Discipleship is the priority at First Baptist Church in Columbia, Illinois, and discipleship fuels the church's passion for cooperative world missions and giving through the Southern Baptist Convention's Cooperative Program.
Our passion is to make disciples for Jesus Christ," said Jonathan Peters, the church's pastor since 1998. "Our need is to fulfill the Great Commission. The Cooperative Program is the means by which we do this collectively."
A Passion for Outreach
"Reaching the nations" starts locally for the church, which serves a bedroom community fifteen minutes from downtown St. Louis.
"The majority of people we reach are through friendship," Peters said. "I think two things have been used of God to help His Kingdom move forward in our fellowship," Peters continued. "One is that we genuinely seek to love people. The other is that we tell it like it is; we boldly proclaim the Gospel of Jesus Christ."
Local initiatives include using part of the church's property for newly arrived refugees to grow vegetables. St. Louis is among the nation's largest receiving points for refugees entering the United States.
A twenty-five-member quilting ministry "cranks out blankets they send all over the world, to soldiers, to orphanages in East Asia, to the homeless in St. Louis," Peters said. "They put a Gospel tract in each one that says, 'God wants to wrap His arms around you.'"
First Baptist also presents the spiritually based "Judgment House" each fall, an annual community outreach that results in dozens of decisions for Christ.
Among initiatives in poverty-stricken East St. Louis and nearby communities, the church conducts monthly outreach events that include feeding the hungry, providing assistance with basic life needs, and sharing Christ through worship services.
A Passion for Discipleship
"My passion is to see people become disciples of Christ," said Peters, who serves as vice president of the Illinois State Baptist Association. He has also served as the Illinois pastor's conference president and on the boards of the state Baptist foundation and children's home.
"We have to recognize that discipleship is a commitment," the pastor said. "Doing life together and helping someone grow in their faith in Christ is a process. In my experience, it takes two hours a week over the course of a year of personal investment being poured into a new believer to help them start well in the Christian life. Discipleship is God's work but it takes time."
About 500 people participate in Sunday morning worship at First Baptist. The congregation has doubled in size since Peters was called there—his first pastorate—in 1998.
The church was saddled with debt when Peters arrived. It is now debt-free and has begun saving money for a planned relocation from its land-locked facility. The new property already has been paid for.
New members are taught their first few weeks about the Cooperative Program, the Southern Baptist way of supporting thousands of missionaries overseas and throughout North America as well as the work of state/regional Baptist conventions in the United States.
"New and existing members are constantly challenged to be missionaries—and giving to missions is one part of that," Peters said. "I'm a nuts and bolts guy. I believe in tithing. God commands His people to tithe, to demonstrate His lordship over their lives. So we tithe as a church. We gratefully give ten percent to the Cooperative Program and for us it's not an option."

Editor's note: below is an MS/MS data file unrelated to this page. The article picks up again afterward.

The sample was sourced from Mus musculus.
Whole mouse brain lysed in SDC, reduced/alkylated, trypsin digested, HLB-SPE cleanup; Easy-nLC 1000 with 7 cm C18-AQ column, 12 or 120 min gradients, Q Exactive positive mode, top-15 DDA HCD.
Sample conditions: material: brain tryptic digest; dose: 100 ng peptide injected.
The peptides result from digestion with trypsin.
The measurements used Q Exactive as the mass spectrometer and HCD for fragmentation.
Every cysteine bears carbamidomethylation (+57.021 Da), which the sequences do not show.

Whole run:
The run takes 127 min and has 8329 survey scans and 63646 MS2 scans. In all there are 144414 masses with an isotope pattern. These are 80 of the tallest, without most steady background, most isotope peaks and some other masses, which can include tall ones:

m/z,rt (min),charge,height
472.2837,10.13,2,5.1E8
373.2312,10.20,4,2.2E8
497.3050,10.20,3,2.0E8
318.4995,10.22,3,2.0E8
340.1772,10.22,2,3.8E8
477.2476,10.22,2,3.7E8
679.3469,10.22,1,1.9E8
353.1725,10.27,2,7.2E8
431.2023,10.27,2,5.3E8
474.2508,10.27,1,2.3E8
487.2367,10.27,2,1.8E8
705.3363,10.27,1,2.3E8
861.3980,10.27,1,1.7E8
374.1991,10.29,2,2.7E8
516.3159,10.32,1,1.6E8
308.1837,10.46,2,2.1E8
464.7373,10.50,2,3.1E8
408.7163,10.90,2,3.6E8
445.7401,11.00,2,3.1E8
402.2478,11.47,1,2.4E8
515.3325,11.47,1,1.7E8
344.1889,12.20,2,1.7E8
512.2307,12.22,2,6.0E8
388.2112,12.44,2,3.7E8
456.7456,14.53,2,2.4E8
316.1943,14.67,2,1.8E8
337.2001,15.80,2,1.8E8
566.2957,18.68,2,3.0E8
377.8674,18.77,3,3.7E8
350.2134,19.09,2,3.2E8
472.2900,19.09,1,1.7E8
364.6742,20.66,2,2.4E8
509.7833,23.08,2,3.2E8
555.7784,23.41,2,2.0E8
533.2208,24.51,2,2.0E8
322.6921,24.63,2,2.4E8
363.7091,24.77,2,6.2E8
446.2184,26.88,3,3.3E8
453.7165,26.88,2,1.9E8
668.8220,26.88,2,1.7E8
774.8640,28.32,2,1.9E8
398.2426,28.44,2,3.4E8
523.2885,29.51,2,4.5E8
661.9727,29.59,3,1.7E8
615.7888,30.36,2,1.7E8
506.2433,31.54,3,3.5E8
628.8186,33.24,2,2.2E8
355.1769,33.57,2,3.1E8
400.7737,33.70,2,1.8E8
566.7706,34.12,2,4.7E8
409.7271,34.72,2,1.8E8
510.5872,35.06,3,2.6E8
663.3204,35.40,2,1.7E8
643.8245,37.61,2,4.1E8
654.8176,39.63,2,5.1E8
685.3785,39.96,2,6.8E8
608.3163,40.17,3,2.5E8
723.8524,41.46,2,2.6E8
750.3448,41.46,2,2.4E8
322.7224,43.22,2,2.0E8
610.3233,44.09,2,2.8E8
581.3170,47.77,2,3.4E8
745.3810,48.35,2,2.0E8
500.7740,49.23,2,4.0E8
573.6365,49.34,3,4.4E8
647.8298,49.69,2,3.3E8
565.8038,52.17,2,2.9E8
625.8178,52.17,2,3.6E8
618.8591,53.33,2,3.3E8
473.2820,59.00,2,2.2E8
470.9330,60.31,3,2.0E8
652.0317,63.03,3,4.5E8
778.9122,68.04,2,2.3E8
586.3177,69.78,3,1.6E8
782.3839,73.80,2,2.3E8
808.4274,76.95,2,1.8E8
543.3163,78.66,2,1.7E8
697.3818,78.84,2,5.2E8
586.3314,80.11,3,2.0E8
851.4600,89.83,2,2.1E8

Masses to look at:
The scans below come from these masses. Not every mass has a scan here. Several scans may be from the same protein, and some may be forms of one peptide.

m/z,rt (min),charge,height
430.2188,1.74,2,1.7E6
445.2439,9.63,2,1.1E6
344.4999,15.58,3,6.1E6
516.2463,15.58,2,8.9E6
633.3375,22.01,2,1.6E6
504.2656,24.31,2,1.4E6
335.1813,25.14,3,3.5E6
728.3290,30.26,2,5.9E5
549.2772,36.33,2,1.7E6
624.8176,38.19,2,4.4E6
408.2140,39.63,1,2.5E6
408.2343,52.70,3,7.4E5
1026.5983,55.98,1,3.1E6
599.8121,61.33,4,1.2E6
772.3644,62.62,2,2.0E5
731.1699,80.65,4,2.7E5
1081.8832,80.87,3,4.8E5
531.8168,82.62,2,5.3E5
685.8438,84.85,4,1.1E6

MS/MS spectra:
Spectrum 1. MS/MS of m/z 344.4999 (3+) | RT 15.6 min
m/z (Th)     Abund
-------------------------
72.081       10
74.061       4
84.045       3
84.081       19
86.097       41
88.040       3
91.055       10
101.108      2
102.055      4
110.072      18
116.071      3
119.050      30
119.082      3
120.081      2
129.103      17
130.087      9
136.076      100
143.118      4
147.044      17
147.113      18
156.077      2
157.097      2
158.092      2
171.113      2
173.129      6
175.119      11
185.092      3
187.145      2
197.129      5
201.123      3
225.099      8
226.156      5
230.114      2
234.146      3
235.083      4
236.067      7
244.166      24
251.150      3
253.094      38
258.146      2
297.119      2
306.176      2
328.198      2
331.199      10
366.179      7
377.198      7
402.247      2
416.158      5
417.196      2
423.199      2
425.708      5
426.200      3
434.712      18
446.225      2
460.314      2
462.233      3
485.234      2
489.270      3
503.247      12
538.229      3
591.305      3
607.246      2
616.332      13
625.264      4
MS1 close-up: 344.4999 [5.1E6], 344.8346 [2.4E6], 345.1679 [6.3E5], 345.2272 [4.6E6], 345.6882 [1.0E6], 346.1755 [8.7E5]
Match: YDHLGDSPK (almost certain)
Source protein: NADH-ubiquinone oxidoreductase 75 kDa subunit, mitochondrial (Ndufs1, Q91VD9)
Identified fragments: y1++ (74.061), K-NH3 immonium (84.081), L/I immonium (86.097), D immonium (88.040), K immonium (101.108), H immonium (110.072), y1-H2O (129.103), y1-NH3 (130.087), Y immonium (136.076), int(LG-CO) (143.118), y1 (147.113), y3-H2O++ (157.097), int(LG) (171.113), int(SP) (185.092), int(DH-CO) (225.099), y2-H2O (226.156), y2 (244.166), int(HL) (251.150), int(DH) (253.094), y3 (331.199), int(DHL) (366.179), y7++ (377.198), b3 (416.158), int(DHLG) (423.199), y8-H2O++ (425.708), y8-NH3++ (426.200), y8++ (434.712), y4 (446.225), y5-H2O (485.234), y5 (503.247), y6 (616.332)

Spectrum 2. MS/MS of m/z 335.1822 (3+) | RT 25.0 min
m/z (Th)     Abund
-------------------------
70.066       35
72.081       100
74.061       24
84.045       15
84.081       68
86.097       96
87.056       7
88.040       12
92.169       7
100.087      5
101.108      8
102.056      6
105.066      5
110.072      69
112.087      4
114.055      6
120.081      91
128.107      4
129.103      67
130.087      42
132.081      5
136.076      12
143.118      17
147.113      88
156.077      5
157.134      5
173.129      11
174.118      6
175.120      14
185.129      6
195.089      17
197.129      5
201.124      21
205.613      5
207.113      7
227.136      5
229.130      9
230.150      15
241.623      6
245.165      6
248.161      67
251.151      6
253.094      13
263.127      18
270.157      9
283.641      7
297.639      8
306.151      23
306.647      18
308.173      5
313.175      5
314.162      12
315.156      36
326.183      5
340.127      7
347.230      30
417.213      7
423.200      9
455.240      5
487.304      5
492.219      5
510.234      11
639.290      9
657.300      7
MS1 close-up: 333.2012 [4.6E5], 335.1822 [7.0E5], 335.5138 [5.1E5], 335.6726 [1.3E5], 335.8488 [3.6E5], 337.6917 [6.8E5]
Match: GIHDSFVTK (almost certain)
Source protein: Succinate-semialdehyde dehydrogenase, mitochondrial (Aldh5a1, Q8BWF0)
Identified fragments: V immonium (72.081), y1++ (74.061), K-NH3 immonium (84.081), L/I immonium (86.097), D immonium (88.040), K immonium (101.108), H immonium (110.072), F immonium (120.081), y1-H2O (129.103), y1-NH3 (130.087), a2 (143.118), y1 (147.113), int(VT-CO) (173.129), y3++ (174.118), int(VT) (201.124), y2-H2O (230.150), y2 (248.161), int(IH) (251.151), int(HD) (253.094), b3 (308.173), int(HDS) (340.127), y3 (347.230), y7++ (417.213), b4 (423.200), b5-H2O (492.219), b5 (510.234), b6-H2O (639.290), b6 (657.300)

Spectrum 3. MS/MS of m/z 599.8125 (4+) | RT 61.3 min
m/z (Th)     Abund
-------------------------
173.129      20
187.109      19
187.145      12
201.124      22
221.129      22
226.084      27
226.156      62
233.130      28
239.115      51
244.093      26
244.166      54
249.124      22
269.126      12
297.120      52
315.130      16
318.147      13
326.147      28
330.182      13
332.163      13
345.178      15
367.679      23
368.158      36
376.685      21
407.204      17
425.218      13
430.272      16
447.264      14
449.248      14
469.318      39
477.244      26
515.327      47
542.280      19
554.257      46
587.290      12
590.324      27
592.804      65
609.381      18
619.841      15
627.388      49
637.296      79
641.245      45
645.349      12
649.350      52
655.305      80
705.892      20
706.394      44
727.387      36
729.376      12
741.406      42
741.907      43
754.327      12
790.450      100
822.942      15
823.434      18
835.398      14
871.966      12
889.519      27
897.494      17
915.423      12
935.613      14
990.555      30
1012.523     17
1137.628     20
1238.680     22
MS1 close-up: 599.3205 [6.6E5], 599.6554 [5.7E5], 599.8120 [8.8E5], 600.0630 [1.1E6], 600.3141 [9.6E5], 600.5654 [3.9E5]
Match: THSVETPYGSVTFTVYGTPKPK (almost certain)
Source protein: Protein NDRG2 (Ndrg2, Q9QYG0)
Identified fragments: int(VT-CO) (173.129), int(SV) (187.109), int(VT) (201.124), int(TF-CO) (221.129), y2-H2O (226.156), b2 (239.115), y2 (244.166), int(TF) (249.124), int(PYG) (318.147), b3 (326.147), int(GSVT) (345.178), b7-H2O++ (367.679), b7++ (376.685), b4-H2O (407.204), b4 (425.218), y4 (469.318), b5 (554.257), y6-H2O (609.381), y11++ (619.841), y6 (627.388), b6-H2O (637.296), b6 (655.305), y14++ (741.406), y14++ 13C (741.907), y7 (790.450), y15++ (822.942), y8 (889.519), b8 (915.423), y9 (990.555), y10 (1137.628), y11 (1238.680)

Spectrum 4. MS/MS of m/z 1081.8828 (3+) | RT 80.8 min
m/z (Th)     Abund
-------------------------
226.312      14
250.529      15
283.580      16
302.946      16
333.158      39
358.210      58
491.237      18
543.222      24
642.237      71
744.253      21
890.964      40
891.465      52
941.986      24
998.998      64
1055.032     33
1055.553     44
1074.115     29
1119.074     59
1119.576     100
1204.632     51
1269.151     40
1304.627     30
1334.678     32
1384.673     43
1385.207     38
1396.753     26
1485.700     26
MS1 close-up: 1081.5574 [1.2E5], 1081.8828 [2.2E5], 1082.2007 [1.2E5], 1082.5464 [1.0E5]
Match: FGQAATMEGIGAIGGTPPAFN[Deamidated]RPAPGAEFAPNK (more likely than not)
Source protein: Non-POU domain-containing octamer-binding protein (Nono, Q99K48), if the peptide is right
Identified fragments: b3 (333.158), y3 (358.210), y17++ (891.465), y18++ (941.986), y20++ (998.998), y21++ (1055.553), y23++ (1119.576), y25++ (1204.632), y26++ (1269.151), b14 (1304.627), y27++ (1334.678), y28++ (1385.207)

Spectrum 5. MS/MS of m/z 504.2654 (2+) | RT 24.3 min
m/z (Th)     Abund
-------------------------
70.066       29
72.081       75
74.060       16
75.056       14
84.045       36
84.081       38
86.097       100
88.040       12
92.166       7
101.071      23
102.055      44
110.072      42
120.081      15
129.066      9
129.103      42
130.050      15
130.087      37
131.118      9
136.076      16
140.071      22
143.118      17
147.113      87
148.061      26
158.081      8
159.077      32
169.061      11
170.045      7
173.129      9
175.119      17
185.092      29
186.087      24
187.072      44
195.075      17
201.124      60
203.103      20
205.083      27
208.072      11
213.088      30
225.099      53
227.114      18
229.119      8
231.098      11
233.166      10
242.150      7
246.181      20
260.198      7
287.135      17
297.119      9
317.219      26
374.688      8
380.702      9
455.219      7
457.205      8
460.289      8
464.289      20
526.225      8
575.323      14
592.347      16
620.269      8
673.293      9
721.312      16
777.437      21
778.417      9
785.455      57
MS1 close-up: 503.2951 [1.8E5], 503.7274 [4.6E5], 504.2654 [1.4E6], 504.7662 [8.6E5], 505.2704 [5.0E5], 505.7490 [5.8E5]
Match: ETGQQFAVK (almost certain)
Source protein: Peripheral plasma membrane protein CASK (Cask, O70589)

In addition to the ten percent of its undesignated offerings given through the Cooperative Program, First Baptist gives another ten percent in various other Great Commission causes such as its ten-year partnership with The Sanctuary Church in Toronto, Canada.
Sacrificial missions giving has not compromised First Baptist's missions going. When Peters first was called as pastor, church members already were participating in World Changers, Southern Baptists' national home renovation missions opportunity for high school students.
Peters expanded the church's vision to include the entire world. "The church is God's missionary," he said. "This is our DNA. Absolutely God is raising up people to reach the nations."
And the "nations" aren't necessarily overseas. First Baptist finds cross-cultural opportunities locally, in the association, and in Chicago, where church members go for a "family mission trip" each year.
"There is vast lostness in Illinois," Peters said. "Our state must reach our cities, Chicago being first and foremost, in my opinion.
"We partner with Chicago-area churches," the pastor continued. "We assist the churches in their expressed areas of need, whether it be through construction projects, community outreach events, or worship and prayer opportunities—whatever needs to be done … Cook a meal, play with kids, paint a house, do a block party, etc. … Folks get missions in their DNA."
About sixty First Baptist members served Chicago-area churches this year. The church also sent members on thirty international mission trips over the last ten years to eighteen nations in East Asia, Central America, Africa, South America, Eastern Europe, and Canada.
"I think we're living in an ever-changing society, and whether people believe it or not, they are incredibly vulnerable," the pastor continued. "As our church loves people and does life with them, we will have the opportunity to present Christ to them. I just believe God is in the business of bringing people to His Son."